The surge battles, which started during February 2007, coincided with and contributed greatly to the formation of many of the two million internally displaced and another two million externally displaced Iraqis. Most of the displaced persons are of Sunni origin and many have lost their homes in Baghdad to rival Shiites. The surge constructed walls that separate Sunni and Shiite neighborhoods in Baghdad, but did not stop the Shiite-dominated government from continuing its sectarian appearance by encouraging support from Shiite-dominated Iran. Sunnis reacted by fortifying themselves with American assistance, which began during the surge when the United States awakened to the allegiance between Iraqi and Iranian Shiites. Saudi Arabia's leaders, who shake at the mention of the word "Shia," have indicated a willingness to polarize the factions further by assisting the Sunnis "to prevent Iranian-backed Shiite militias from harming Iraqi Sunnis once the US begins pulling out of Iraq" (The Washington Post, Nov. 29, 2007). Add these surge-induced problems to unresolved problems—control of Kirkuk and Mosul, unceasing terrorist attacks, and lessening but still existing sectarian government militias—and surge success becomes questionable.
On July 28, Iraq was struck by a series of female suicide bombings and ethnic violence that shook the country and left the volatile northern city of Kirkuk reeling amid fears of further bloodshed between the Kurds who dominate the city and its large population of Turkmen.
"All told, at least 61 people were killed and 238 wounded throughout the country on Monday, nearly all of them Kurdish political protesters in Kirkuk and Shiite pilgrims in Baghdad," reported The New York Times (July 29).
According to the United States Institute of Peace, the Independent Commission on the Security Forces of Iraq stated in its Sept. 6, 2007, report to Congress "that Iraq's Interior Ministry was 'dysfunctional and sectarian' and the National Police should be 'disbanded and reorganized.' The report was consistent with press reports that sectarian militias were in control of the Ministry and the National Police were engaged in sectarian violence" (April 7).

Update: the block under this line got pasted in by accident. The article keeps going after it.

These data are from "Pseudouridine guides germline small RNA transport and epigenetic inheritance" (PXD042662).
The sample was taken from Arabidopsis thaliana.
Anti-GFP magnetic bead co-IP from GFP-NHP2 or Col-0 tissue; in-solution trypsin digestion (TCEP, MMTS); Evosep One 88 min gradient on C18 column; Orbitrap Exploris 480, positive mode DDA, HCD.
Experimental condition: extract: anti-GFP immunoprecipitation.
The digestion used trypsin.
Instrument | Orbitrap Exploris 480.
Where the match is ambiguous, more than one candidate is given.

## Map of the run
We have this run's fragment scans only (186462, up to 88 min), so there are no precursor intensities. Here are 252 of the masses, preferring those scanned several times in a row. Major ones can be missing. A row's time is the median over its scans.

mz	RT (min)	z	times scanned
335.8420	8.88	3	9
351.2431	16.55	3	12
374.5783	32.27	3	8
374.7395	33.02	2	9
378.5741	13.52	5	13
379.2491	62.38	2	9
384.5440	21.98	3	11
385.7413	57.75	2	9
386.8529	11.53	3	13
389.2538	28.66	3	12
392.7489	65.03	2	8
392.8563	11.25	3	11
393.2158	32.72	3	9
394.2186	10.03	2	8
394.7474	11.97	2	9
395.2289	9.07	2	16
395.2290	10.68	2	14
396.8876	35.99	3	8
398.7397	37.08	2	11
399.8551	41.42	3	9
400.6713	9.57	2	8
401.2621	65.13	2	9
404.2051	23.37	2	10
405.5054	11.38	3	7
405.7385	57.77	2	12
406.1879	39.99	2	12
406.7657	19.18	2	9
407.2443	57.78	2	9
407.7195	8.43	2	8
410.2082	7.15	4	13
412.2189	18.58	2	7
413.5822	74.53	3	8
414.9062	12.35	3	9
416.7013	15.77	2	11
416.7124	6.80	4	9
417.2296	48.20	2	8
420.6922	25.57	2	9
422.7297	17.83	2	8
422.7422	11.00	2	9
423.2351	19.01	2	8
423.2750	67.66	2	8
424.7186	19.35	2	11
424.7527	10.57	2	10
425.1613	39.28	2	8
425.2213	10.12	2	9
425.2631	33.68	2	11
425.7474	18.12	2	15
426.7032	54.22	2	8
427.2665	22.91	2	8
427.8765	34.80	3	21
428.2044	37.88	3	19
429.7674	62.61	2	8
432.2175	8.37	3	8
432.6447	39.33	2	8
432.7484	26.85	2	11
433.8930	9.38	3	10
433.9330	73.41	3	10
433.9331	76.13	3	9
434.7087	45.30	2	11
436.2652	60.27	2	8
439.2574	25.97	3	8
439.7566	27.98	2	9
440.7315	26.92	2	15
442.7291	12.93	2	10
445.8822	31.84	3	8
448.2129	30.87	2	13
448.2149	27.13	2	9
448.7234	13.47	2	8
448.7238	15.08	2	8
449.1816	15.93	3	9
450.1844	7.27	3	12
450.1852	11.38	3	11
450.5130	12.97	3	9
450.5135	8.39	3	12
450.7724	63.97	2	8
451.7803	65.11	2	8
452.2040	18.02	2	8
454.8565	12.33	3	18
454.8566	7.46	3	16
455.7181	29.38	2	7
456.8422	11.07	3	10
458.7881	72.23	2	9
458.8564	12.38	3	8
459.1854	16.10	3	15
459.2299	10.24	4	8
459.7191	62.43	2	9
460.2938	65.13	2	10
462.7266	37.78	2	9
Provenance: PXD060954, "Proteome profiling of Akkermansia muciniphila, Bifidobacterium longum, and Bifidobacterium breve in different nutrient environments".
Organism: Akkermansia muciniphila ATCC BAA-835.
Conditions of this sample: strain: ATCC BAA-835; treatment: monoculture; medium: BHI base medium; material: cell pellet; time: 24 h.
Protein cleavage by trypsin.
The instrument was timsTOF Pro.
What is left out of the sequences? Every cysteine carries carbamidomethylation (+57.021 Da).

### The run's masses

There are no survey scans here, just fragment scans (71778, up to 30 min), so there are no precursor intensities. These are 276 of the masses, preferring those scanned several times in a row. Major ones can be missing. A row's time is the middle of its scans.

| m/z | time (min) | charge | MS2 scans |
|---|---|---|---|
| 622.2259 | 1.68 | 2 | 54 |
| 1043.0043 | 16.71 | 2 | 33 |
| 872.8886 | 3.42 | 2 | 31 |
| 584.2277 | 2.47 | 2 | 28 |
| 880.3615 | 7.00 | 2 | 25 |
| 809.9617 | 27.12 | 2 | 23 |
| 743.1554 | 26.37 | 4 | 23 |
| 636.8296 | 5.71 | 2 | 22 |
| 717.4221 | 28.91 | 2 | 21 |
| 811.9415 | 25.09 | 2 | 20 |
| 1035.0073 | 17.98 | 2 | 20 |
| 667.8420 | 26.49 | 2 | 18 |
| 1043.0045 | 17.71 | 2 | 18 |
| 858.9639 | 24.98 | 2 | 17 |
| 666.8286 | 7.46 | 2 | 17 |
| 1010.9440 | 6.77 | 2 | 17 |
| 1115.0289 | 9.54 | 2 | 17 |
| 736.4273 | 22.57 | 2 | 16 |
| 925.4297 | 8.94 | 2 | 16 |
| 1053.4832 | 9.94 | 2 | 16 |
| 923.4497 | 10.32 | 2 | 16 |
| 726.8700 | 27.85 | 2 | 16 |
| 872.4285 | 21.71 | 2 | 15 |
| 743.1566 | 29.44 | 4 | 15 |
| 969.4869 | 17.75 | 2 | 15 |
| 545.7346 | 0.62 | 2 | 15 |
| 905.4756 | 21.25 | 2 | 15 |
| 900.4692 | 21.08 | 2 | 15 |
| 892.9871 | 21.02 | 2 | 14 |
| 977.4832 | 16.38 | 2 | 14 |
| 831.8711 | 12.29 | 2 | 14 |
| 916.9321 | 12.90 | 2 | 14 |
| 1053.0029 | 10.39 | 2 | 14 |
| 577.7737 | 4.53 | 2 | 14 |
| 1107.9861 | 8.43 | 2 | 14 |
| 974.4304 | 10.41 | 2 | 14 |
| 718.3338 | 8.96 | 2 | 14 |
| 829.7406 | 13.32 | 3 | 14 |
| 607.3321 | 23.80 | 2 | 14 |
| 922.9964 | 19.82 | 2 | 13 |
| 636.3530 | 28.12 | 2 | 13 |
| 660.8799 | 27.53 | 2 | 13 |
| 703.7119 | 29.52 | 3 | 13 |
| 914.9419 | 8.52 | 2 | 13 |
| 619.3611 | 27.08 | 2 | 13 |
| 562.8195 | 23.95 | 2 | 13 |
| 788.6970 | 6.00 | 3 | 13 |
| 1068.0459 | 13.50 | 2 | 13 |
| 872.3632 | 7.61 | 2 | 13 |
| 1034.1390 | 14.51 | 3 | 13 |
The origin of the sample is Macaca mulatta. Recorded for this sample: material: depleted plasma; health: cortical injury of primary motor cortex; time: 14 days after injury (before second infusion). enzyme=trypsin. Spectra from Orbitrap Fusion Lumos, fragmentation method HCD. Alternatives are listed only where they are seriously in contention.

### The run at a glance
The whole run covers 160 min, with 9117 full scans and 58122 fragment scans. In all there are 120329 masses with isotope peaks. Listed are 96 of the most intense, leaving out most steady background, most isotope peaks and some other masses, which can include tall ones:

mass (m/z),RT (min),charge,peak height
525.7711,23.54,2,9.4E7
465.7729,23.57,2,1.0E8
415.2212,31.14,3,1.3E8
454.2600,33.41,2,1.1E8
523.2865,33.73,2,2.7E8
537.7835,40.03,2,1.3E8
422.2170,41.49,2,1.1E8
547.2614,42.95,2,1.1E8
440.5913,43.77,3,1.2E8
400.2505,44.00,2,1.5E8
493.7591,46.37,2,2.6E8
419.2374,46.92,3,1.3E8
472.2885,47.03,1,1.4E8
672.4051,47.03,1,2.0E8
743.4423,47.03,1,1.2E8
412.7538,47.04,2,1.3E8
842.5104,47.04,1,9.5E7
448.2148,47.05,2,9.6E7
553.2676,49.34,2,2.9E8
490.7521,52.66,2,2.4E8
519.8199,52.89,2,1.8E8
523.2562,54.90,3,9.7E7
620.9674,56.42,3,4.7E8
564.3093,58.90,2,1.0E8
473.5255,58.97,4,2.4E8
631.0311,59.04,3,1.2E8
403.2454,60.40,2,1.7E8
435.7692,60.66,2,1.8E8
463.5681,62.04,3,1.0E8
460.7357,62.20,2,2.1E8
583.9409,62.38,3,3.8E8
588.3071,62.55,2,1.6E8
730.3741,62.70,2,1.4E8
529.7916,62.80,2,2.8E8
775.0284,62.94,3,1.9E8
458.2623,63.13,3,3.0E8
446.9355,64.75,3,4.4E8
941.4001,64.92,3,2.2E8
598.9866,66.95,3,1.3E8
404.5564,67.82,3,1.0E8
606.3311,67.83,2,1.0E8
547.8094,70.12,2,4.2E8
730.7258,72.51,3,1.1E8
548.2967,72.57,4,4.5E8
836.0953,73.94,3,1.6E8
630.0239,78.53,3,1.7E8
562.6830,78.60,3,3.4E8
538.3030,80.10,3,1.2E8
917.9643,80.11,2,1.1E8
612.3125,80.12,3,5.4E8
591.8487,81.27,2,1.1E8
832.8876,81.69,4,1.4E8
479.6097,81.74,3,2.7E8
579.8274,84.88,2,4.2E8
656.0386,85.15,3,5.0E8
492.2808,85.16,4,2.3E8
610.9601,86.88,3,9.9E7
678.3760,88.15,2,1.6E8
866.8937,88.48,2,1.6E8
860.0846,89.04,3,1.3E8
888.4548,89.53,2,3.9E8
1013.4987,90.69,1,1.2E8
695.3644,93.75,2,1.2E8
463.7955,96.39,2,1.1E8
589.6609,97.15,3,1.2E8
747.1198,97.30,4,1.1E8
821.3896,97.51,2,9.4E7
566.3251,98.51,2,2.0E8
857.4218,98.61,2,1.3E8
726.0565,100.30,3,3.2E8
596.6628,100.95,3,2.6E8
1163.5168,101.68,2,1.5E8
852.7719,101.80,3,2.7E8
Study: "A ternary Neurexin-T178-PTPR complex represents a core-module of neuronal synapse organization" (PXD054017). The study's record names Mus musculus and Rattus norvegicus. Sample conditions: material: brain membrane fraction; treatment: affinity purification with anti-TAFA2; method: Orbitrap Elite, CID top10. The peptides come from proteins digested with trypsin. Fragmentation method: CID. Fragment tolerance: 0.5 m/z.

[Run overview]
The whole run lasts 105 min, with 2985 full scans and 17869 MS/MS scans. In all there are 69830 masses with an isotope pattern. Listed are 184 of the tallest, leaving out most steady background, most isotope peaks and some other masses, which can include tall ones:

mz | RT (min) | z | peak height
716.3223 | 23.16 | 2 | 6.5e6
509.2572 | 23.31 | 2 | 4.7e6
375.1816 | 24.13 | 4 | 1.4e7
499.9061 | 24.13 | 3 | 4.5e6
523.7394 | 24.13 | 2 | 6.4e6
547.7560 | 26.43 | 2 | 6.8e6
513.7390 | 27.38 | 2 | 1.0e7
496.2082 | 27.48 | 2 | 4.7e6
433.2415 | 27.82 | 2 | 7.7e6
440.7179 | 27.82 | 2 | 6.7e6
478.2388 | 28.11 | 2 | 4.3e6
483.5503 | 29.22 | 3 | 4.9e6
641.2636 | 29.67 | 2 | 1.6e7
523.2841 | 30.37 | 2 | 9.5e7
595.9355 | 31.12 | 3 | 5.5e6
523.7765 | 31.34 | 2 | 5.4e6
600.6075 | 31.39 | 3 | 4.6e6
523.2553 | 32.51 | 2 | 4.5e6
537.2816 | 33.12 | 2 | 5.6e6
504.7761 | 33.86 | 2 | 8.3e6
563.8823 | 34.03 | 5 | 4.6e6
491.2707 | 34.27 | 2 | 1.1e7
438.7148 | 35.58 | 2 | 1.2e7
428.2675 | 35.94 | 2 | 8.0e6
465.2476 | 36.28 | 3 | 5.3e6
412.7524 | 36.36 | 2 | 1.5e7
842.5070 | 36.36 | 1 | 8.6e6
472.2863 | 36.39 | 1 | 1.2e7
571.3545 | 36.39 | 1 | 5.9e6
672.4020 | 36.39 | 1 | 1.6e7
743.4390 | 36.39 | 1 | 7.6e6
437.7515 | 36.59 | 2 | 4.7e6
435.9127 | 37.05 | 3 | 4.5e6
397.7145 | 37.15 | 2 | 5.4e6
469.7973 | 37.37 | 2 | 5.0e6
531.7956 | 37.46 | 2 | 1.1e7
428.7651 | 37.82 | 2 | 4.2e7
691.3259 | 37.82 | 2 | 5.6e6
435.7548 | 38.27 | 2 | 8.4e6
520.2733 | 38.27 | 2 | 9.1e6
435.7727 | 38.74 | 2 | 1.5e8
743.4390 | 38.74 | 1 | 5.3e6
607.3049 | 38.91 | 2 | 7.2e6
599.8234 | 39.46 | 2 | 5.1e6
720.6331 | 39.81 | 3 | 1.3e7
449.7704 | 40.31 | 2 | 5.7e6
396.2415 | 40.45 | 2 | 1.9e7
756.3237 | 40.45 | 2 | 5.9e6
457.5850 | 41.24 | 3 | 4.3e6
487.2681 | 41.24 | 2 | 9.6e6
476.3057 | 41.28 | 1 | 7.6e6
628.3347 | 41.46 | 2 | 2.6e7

Four million displaced persons, physical walls of separation, a strong Sunni militia controlling Anbar Province, and continued violence in several provinces don't suggest reconciliation or an approach for building nonsectarian institutions. A reduction in the number of militias has been accompanied by a shift in the strength and realignment of the militias. Much has been made of the cordial arrangement between American military forces and the Sahwa, or "Awakening," movement that has pacified Anbar province, and of its militia, the Sons of Iraq, which are being incorporated into the Shiite-led Iraqi army. Not well publicized is that
- The Sahwa movements, of which there are several, have been described by Stéphane Lacroix, a lecturer at the prestigious Paris Institute of Political Studies, as "an amalgam of Saudi religious thinking and the philosophy of the Egyptian Muslim Brotherhood." The Iraq Sunni movement, which also contains some Shiites, has more of a nationalist description without the Radical Muslim trappings, but who knows?
- Gen. David Petraeus, the senior American commander in Iraq, has been quoted as saying that the Sons of Iraq would stay loyal to the course the United States has set "as long as it is in their interests."
- Although Saddam's military was composed of mostly Shiites, they were led by Sunni officers who controlled their activities. Now it is the reverse and just as ominous.
Realignment of forces without reconciliation of populations spells confrontation. A surge that made all this possible seems to have made reconciliation less possible, which translates into a surge that has provided additional obstacles to peace and stability.
Dan Lieberman is the editor of Alternative Insight, a monthly Web-based newsletter. In the last eight years, Dan has written many articles on the Middle East conflicts, which have circulated on Web sites and media throughout the world.